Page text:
BT agrees to cut landline telephone bill by £7 per month

BT home phone in UKOfcom said BT customers who buy only a landline telephone service will gain from a reduction of £7 per month in their monthly bills.

BT’s decision to cut monthly line rental price by £7 follows Ofcom’s review and strong instruction to the top operator to slash the price of landphone charges for its customers who take only a landline from BT.

The savings will be £84 per year, or 37 percent, for up to one million of BT’s landline-only customers from April 2018.

Since BT owns two thirds of the UK’s 1.5 million landline-only customers, the telecom operator used its near monopoly to increase prices without losing customers, and other providers have followed BT’s pricing lead.

UK’s telecom industry is now watching for the response from BT rivals after BT’s decision to cut monthly line rental price by £7.
BT landline phoneOfcom said BT’s landline-only customers are getting poor value for money, compared to those who buy bundles of landline, broadband and/or pay-TV services.

Ofcom noted that the monthly price of telephone line rental in the UK telecom market has increased, despite drop in wholesale costs. “Following a review of this market, we set out firm proposals to cut monthly bills for BT’s landline-only customers by between £5 and £7,” Ofcom said.

The telecom regulator said around 800,000 of these landline-only customers don’t have to do anything to claim this price cut – it will appear on their bills automatically. They will then be protected from real-term price increases, with line rental and call costs capped at the rate of inflation.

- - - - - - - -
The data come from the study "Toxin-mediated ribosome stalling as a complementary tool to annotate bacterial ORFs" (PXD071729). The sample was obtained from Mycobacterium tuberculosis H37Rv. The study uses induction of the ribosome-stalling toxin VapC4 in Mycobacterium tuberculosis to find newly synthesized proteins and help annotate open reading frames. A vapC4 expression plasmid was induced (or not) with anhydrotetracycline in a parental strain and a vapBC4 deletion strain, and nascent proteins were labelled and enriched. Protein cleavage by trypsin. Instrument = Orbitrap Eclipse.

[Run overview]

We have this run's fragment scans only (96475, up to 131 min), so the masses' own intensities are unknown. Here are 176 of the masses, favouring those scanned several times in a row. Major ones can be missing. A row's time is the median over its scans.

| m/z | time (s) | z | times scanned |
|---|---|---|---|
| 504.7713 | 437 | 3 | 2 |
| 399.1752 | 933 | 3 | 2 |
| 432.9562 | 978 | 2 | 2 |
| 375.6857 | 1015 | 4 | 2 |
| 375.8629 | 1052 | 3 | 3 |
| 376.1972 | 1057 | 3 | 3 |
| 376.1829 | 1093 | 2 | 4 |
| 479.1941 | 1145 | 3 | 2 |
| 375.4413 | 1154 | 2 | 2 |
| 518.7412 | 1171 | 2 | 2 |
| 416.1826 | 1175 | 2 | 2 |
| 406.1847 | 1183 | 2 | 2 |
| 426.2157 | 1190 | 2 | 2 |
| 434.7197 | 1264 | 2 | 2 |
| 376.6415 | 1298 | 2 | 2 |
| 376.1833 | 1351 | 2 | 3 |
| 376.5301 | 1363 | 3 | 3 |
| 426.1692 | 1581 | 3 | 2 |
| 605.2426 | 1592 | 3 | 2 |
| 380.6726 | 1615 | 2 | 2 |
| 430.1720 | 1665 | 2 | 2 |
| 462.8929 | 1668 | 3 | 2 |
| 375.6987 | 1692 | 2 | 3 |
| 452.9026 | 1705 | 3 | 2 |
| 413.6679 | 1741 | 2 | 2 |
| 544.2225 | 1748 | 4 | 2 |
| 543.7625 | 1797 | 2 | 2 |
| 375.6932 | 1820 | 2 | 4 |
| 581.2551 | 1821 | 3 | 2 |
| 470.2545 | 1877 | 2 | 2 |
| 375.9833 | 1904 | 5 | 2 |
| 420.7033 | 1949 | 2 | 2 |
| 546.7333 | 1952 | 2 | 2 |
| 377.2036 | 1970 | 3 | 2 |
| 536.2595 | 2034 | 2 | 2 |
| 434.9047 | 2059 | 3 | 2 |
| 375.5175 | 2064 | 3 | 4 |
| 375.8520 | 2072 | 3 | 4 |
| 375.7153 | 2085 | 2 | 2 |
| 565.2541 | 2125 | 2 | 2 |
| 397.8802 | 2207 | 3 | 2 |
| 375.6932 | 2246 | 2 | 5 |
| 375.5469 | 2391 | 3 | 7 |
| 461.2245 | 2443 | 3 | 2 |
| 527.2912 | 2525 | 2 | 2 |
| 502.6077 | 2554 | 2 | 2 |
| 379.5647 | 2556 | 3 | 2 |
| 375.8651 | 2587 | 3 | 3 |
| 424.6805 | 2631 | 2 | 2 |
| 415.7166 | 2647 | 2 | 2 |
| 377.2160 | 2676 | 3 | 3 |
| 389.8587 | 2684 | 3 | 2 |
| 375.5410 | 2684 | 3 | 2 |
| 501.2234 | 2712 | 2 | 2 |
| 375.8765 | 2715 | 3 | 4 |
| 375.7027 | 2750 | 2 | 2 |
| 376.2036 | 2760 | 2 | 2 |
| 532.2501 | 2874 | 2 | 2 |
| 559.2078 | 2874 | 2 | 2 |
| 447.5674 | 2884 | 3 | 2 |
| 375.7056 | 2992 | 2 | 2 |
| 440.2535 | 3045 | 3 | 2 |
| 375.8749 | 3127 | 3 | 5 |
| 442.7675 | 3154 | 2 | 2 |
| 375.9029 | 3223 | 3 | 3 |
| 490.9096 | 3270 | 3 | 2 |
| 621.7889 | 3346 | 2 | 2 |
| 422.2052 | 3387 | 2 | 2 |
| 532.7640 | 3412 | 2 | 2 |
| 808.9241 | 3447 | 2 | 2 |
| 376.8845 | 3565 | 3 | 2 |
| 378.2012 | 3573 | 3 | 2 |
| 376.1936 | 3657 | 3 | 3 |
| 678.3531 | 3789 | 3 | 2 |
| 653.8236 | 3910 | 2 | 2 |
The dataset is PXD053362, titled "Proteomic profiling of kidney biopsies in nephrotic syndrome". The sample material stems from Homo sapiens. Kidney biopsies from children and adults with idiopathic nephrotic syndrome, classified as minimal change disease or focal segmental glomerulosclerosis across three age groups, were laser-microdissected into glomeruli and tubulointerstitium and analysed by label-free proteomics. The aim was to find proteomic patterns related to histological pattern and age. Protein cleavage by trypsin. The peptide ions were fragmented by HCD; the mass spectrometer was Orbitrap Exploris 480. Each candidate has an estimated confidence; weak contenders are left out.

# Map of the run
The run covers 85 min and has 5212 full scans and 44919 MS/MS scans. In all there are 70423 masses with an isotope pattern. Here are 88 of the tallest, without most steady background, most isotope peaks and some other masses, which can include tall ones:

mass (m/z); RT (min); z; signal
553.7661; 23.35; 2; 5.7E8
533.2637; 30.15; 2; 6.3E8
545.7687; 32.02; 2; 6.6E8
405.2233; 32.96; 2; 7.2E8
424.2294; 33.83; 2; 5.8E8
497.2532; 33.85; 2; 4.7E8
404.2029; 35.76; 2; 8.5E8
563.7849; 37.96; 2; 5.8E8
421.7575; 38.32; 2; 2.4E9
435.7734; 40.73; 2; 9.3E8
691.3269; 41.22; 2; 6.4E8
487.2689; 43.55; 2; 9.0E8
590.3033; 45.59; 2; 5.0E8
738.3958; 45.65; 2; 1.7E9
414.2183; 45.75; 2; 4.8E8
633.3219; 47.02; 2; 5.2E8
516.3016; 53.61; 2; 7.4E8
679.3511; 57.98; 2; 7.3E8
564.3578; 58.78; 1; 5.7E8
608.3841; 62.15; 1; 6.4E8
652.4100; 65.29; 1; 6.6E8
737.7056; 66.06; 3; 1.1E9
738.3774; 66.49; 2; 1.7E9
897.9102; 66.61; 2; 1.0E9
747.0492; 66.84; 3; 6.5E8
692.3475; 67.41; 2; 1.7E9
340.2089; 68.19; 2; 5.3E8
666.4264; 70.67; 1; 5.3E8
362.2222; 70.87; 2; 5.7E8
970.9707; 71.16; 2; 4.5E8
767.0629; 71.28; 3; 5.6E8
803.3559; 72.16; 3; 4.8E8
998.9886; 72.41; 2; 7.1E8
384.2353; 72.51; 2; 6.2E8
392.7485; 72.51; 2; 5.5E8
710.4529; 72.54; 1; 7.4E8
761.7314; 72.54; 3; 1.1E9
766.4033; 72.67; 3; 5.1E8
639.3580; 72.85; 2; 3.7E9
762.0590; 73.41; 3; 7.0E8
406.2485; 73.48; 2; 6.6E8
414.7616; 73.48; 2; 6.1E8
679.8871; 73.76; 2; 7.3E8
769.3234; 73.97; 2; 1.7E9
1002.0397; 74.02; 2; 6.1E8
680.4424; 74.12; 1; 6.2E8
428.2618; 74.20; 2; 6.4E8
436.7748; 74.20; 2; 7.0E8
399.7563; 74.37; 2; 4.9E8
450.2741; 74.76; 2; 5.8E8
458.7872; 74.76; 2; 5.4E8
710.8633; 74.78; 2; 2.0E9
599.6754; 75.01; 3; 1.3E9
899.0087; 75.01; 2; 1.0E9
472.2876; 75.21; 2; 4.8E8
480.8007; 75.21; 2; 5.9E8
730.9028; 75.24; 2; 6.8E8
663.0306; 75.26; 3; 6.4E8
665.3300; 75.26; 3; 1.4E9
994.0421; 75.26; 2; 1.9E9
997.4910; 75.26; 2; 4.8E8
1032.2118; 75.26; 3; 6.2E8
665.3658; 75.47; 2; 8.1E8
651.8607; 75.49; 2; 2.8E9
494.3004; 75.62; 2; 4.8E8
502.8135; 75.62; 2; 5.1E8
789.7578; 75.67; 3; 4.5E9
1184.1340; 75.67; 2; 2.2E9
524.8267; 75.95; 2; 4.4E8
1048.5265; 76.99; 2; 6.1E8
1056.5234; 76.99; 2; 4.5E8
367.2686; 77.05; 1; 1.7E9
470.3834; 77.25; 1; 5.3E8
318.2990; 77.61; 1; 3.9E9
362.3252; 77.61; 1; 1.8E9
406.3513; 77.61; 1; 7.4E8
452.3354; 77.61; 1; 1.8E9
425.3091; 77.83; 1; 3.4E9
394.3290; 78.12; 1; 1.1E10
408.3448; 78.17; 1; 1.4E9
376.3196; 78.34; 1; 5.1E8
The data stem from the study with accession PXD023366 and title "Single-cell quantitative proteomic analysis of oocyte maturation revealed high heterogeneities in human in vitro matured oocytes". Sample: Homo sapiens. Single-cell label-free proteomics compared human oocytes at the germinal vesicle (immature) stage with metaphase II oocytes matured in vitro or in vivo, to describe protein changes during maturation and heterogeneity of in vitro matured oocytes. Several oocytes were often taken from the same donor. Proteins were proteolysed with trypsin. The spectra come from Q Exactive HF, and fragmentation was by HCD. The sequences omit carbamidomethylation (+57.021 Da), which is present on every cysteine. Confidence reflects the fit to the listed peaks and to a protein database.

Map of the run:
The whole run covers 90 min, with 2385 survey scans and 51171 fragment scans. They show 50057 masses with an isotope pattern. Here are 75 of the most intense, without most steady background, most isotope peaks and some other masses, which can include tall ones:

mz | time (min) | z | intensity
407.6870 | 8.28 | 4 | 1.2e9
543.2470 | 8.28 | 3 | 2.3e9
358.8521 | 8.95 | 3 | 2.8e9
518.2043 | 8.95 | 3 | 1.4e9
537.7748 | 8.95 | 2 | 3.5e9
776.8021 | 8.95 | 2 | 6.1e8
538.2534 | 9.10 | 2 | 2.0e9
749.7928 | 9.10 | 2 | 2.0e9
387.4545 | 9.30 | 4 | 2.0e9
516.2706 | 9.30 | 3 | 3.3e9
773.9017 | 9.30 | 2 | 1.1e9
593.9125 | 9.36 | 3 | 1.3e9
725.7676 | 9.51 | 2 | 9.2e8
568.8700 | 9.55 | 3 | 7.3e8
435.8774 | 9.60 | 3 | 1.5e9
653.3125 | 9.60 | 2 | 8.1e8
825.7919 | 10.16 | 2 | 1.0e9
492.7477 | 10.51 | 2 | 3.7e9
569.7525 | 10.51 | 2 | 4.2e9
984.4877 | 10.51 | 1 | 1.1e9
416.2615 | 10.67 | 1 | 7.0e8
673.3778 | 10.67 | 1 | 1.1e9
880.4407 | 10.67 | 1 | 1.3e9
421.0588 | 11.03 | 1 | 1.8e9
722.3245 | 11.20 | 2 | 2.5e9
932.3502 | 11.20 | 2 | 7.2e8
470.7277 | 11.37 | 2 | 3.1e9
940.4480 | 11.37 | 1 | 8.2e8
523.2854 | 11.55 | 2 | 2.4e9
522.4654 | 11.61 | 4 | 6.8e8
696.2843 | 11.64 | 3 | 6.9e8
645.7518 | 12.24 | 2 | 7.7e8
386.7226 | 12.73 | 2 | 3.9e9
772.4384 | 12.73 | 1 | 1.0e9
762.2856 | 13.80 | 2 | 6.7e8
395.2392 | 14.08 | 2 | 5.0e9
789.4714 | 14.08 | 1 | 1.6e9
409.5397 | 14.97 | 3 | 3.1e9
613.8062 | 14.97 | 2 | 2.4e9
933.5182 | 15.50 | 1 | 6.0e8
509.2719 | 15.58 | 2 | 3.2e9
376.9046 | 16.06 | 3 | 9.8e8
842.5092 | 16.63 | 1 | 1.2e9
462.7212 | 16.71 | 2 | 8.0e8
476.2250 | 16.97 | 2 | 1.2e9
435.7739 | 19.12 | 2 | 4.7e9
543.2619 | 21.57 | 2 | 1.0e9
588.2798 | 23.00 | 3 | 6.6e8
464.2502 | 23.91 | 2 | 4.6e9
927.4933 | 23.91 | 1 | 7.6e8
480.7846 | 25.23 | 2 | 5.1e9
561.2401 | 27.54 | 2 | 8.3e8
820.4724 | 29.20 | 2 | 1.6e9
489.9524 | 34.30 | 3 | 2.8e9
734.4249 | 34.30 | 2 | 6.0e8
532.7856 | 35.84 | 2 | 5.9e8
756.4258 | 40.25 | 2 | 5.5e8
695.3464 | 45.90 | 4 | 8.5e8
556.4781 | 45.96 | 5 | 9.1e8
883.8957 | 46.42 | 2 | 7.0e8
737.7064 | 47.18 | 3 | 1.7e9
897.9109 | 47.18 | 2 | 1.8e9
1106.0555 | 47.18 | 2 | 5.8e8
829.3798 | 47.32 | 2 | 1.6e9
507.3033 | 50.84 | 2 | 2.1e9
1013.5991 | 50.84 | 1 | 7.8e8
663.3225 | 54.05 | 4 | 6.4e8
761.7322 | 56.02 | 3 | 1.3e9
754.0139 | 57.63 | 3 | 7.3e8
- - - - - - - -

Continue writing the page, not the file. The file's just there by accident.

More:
A further 200,000 customers on BT’s ‘Home Phone Saver’ package will also be eligible. This group of customers can choose to stay on their current package, or move to the standard product being cut, depending on which is the best deal for them.

“Households who only have a landline – and no broadband – have seen their phone bills soar. Many are elderly, and have been with BT for decades. We’ve been clear that they must get a better deal,” Jonathan Oxley, Ofcom’s Competition Group Director said.

Ofcom analysis shows that major landline providers increased their line rental charges significantly in recent years – by between 23 percent and 47 percent in real terms. This is despite providers benefitting from around a 27 percent fall in the underlying wholesale cost of providing the service.

Under the agreement, BT cannot raise its line rental for landline-only customers before the price cut comes into effect in April next year. The agreed price cut will apply for three years from 1 April 2018, and during this period average prices for line rental, calls and ancillary services will be capped to inflation.